Griffiths and Collins were to die in August 1922 and the war against the Republic entered a new and ugly phase. Mulcahy set up a semi-dictatorship, fascist in outlook and in practise. On 15th October he introduced the new Bill labelled “the Murder Bill” into Dáil Éireann.
The new government’s links with fascists can be clearly seen later on in the 1930s with their linking up with Blueshirts, their support for Franco and we saw against in the 1970s, with their police Heavy Gangs, press censorship and emergency courts12.
The Emergency Powers Act aka the Murder Bill is a shameful chapter of history which that party and the people involved including the church by its silence needs to be held accountable.
In November 1922 Ernie O Malley was arrested lucky for him he was badly wounded so escaped being executed, but on 17th November 1922 four young Republicans were executed by their State to get the public ready for bigger executions.
The later execution of Erskine Childers a patriotic Irish man was most shameful. Griffiths’ mocking of Childers was racist and shocking as all the Irish abroad and at home would be offended by Griffiths. Childers with an Irish mother was as Irish as De Valera, Pearse, Cathal Brugha or Terence MacSwiney.
The Free state was formally up on 6th December 1922, on 7th Sean Hayes TD was shot dead by the IRA and the following morning the Free state executed Rory O’Connor, Liam Mellows Dick Barrett and Joe McKelvey from Belfast one from each province.
While the Free State made a big issue of a TD being killed, they themselves killed in cold blood Cathal Brugha, Harry Boland and Liam Mellows, all TDs.
The song composed after the executions,
Take it down from the mast Irish traitors, It’s the flag we Republicans claim. You murdered brave Liam and Rory You have taken young Richard and Joe.13
The Free State went on to commit further war crimes against the Republic and Republicans; in all they murdered over 80 men without proper trial and in cold blood.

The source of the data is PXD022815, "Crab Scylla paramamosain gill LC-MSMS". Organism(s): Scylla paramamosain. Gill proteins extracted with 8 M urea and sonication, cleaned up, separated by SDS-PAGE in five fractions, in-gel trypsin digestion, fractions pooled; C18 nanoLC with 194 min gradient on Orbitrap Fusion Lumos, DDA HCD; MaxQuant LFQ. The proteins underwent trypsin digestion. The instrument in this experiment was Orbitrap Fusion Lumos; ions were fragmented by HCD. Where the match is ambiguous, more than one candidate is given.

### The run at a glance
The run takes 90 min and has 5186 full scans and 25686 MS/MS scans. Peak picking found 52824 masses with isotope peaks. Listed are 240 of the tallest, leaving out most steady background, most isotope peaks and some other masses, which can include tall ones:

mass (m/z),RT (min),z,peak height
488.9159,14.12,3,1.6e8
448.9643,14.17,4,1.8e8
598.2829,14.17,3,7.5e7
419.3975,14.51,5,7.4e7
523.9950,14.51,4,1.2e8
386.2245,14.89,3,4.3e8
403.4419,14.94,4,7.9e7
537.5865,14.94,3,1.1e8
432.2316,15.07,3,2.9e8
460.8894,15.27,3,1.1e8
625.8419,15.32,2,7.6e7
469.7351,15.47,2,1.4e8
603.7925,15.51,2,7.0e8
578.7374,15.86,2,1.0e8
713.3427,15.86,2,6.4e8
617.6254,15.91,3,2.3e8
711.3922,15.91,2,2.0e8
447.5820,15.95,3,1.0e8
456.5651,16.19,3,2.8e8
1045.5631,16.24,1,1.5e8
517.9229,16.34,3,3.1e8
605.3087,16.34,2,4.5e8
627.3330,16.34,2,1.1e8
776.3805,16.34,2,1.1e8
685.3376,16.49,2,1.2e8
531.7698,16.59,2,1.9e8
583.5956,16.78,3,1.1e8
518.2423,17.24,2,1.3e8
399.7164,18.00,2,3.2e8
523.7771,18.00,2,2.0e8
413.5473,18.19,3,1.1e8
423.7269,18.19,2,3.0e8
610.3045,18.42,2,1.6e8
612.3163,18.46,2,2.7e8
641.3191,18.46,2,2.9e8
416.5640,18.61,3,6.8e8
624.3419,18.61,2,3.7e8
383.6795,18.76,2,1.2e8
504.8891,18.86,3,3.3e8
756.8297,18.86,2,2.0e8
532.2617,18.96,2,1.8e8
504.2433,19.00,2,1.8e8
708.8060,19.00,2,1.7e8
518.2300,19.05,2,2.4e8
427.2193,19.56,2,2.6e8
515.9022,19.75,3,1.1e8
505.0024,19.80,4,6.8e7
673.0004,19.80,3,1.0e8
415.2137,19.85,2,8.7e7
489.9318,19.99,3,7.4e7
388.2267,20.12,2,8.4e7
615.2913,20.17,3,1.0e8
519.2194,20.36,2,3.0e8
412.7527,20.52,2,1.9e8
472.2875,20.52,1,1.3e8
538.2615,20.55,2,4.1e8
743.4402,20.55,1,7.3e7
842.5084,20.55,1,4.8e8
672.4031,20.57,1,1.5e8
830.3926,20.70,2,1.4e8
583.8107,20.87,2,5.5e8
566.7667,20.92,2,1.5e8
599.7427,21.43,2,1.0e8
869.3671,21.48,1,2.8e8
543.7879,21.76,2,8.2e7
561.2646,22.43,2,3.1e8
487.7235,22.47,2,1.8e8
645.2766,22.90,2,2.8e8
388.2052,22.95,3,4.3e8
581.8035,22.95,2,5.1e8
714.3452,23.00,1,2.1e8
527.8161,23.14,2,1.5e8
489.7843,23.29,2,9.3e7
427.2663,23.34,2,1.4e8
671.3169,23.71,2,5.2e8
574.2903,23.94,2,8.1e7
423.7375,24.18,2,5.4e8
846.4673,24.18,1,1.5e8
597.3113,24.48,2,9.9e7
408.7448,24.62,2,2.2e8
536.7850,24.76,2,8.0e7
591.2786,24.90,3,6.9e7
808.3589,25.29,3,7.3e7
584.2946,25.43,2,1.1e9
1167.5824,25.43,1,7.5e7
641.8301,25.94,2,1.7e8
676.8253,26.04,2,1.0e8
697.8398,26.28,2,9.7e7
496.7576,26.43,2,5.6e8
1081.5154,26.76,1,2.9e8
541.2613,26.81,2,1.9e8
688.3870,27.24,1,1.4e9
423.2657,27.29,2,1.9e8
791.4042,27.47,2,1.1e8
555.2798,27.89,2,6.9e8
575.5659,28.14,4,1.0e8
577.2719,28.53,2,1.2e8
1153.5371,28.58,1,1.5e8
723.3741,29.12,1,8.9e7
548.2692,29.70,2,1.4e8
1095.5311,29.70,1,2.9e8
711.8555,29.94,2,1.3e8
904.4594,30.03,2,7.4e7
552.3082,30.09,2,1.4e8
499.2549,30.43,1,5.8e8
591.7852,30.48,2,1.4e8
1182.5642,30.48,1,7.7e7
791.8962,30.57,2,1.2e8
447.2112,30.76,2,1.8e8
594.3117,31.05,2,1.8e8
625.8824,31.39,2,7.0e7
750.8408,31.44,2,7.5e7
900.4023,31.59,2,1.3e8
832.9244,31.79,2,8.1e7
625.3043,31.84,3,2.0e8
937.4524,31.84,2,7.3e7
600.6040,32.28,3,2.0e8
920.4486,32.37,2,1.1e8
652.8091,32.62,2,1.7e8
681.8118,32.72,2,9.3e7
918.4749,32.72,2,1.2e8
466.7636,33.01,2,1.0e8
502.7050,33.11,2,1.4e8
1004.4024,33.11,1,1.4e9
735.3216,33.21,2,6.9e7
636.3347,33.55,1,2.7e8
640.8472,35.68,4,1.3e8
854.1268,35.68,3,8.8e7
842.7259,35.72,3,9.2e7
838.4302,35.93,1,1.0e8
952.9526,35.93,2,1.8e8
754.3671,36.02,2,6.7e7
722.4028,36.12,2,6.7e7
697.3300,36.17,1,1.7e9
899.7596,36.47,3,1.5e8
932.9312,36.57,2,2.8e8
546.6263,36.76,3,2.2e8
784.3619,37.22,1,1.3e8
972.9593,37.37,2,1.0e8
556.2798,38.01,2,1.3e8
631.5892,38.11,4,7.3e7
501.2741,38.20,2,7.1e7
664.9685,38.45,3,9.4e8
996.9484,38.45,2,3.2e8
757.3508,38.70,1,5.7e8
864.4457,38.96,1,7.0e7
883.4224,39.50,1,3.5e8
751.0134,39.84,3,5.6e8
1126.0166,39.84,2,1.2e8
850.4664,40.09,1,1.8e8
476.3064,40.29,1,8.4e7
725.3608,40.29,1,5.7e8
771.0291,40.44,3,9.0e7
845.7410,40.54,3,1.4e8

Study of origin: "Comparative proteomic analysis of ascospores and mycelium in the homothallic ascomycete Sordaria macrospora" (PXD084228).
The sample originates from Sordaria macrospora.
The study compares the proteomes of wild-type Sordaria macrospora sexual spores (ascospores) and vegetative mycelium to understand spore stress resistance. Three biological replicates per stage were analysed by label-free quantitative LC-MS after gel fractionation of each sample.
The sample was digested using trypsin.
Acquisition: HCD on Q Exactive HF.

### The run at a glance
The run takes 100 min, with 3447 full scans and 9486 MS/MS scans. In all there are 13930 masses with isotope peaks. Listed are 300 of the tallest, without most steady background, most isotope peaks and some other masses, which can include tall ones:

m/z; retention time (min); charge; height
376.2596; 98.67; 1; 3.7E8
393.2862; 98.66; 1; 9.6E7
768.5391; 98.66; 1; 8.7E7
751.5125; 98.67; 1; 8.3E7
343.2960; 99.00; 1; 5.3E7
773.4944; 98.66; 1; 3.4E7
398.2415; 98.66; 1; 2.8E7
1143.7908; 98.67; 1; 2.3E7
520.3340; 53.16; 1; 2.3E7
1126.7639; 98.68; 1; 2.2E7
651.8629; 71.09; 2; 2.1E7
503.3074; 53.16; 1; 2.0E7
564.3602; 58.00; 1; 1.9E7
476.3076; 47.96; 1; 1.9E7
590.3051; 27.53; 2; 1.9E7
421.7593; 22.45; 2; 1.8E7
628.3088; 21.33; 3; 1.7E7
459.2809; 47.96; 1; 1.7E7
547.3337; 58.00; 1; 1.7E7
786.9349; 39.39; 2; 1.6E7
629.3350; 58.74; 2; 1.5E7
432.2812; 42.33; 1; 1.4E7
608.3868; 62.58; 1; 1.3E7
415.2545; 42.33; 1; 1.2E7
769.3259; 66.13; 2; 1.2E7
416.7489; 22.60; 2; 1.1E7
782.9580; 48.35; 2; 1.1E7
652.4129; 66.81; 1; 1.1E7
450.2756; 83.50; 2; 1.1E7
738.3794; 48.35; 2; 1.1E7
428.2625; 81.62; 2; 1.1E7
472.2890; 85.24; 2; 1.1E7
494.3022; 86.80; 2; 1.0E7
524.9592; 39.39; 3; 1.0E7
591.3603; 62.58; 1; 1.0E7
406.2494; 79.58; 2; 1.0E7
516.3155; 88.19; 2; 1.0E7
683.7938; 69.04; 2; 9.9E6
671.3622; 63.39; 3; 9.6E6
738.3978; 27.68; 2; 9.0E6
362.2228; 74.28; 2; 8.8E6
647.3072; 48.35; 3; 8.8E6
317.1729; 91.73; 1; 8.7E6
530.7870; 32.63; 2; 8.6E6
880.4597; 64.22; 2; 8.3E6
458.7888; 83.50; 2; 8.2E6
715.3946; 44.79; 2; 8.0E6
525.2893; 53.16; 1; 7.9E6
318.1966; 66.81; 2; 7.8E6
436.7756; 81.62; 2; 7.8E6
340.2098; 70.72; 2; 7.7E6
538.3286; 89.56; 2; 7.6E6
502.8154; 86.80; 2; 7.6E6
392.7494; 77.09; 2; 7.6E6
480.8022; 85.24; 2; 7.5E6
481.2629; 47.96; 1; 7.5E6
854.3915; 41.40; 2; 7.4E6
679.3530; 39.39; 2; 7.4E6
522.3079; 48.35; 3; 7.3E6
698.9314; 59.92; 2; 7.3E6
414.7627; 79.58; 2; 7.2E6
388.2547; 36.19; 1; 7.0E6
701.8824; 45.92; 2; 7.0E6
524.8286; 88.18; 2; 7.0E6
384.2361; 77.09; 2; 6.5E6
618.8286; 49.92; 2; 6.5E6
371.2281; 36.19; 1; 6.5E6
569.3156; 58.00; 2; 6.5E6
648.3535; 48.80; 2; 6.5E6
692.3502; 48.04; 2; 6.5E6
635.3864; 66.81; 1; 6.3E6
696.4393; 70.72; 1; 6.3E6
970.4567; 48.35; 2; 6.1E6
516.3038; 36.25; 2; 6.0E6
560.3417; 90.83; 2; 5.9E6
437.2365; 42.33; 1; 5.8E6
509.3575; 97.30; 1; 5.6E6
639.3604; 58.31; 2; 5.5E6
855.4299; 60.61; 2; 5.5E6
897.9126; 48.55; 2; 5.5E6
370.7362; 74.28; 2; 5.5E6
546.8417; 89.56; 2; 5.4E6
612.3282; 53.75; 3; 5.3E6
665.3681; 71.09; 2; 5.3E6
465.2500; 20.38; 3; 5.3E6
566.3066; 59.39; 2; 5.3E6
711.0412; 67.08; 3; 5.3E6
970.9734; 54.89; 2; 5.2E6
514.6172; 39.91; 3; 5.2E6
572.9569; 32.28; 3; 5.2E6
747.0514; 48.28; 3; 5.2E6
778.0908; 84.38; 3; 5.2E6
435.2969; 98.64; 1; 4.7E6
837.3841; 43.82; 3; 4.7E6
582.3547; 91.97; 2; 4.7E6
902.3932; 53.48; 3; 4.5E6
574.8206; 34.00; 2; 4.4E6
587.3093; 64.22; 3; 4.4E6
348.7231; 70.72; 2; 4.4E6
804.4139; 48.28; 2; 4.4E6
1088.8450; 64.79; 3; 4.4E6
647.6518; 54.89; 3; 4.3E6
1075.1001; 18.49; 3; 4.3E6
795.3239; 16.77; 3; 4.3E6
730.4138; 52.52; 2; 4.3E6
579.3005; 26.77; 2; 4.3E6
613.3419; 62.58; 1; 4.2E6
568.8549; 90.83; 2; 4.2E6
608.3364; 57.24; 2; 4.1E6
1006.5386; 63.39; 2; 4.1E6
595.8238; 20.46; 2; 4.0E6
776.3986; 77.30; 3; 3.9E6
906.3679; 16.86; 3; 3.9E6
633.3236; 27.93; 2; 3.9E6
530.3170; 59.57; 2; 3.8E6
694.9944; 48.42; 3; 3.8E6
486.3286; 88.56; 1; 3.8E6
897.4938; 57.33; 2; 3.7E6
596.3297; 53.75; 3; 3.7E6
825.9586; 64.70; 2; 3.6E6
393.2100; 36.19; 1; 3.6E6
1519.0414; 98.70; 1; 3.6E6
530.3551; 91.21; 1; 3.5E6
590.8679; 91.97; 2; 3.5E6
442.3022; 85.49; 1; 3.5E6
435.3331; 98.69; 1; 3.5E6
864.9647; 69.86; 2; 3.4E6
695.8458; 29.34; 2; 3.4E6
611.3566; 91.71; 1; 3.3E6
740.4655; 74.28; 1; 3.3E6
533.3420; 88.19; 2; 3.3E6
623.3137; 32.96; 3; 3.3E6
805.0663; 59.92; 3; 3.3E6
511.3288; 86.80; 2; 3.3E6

They executed four young IRA men in Donegal and Sean McKeown was responsible for the cold-blooded murder of the Noble Six Republican prisoners in Sligo.
Co Kerry was the worst for Free State atrocities, in one case nine IRA prisoners were tied to a land mine and blown to pieces, along with four more executed in Kerry and more again executed by land mine in Cahirciveen.
In total 17 were murdered in cold blood by the Free State army in Kerry. There had been over 400 sentenced to death over 80 state executions, but we must also add in the number of surrendered prisoners who were executed.
Tod Andrews in his Book Dublin Made Me suggested the total figure of State and army executions during this time to be 153.
After the death of Liam Lynch, the IRA decided to dump arms at the end of April 1922.
In a general election in August 1922 the Free State got 63 seats with Sinn Féin getting 44 despite the loss of the Civil War. In 1926 DeValera14 broke with Sinn Féin and in 1927 won 44 seats with Fianna Fáil, thus taking the Sinn Féin vote.
In 1932 De Valera came to power and he in turn after using the IRA in the 1930s to defeat the Blueshirts turned against them and was cruel in his jailing and treatment of Republicans.
To finish, we are here tonight in Camden to honour all those who stood with the Republic in the War of Independence and in the battle to prevent the Partition of Ireland.
Those who died in the pogroms in the North East as much as the young soldiers who died defending the Republic in the Civil War.
In the Republic too the Free State used the same tool as the Unionists in using a form of ethnic cleansing to push out their opponents out by emigration.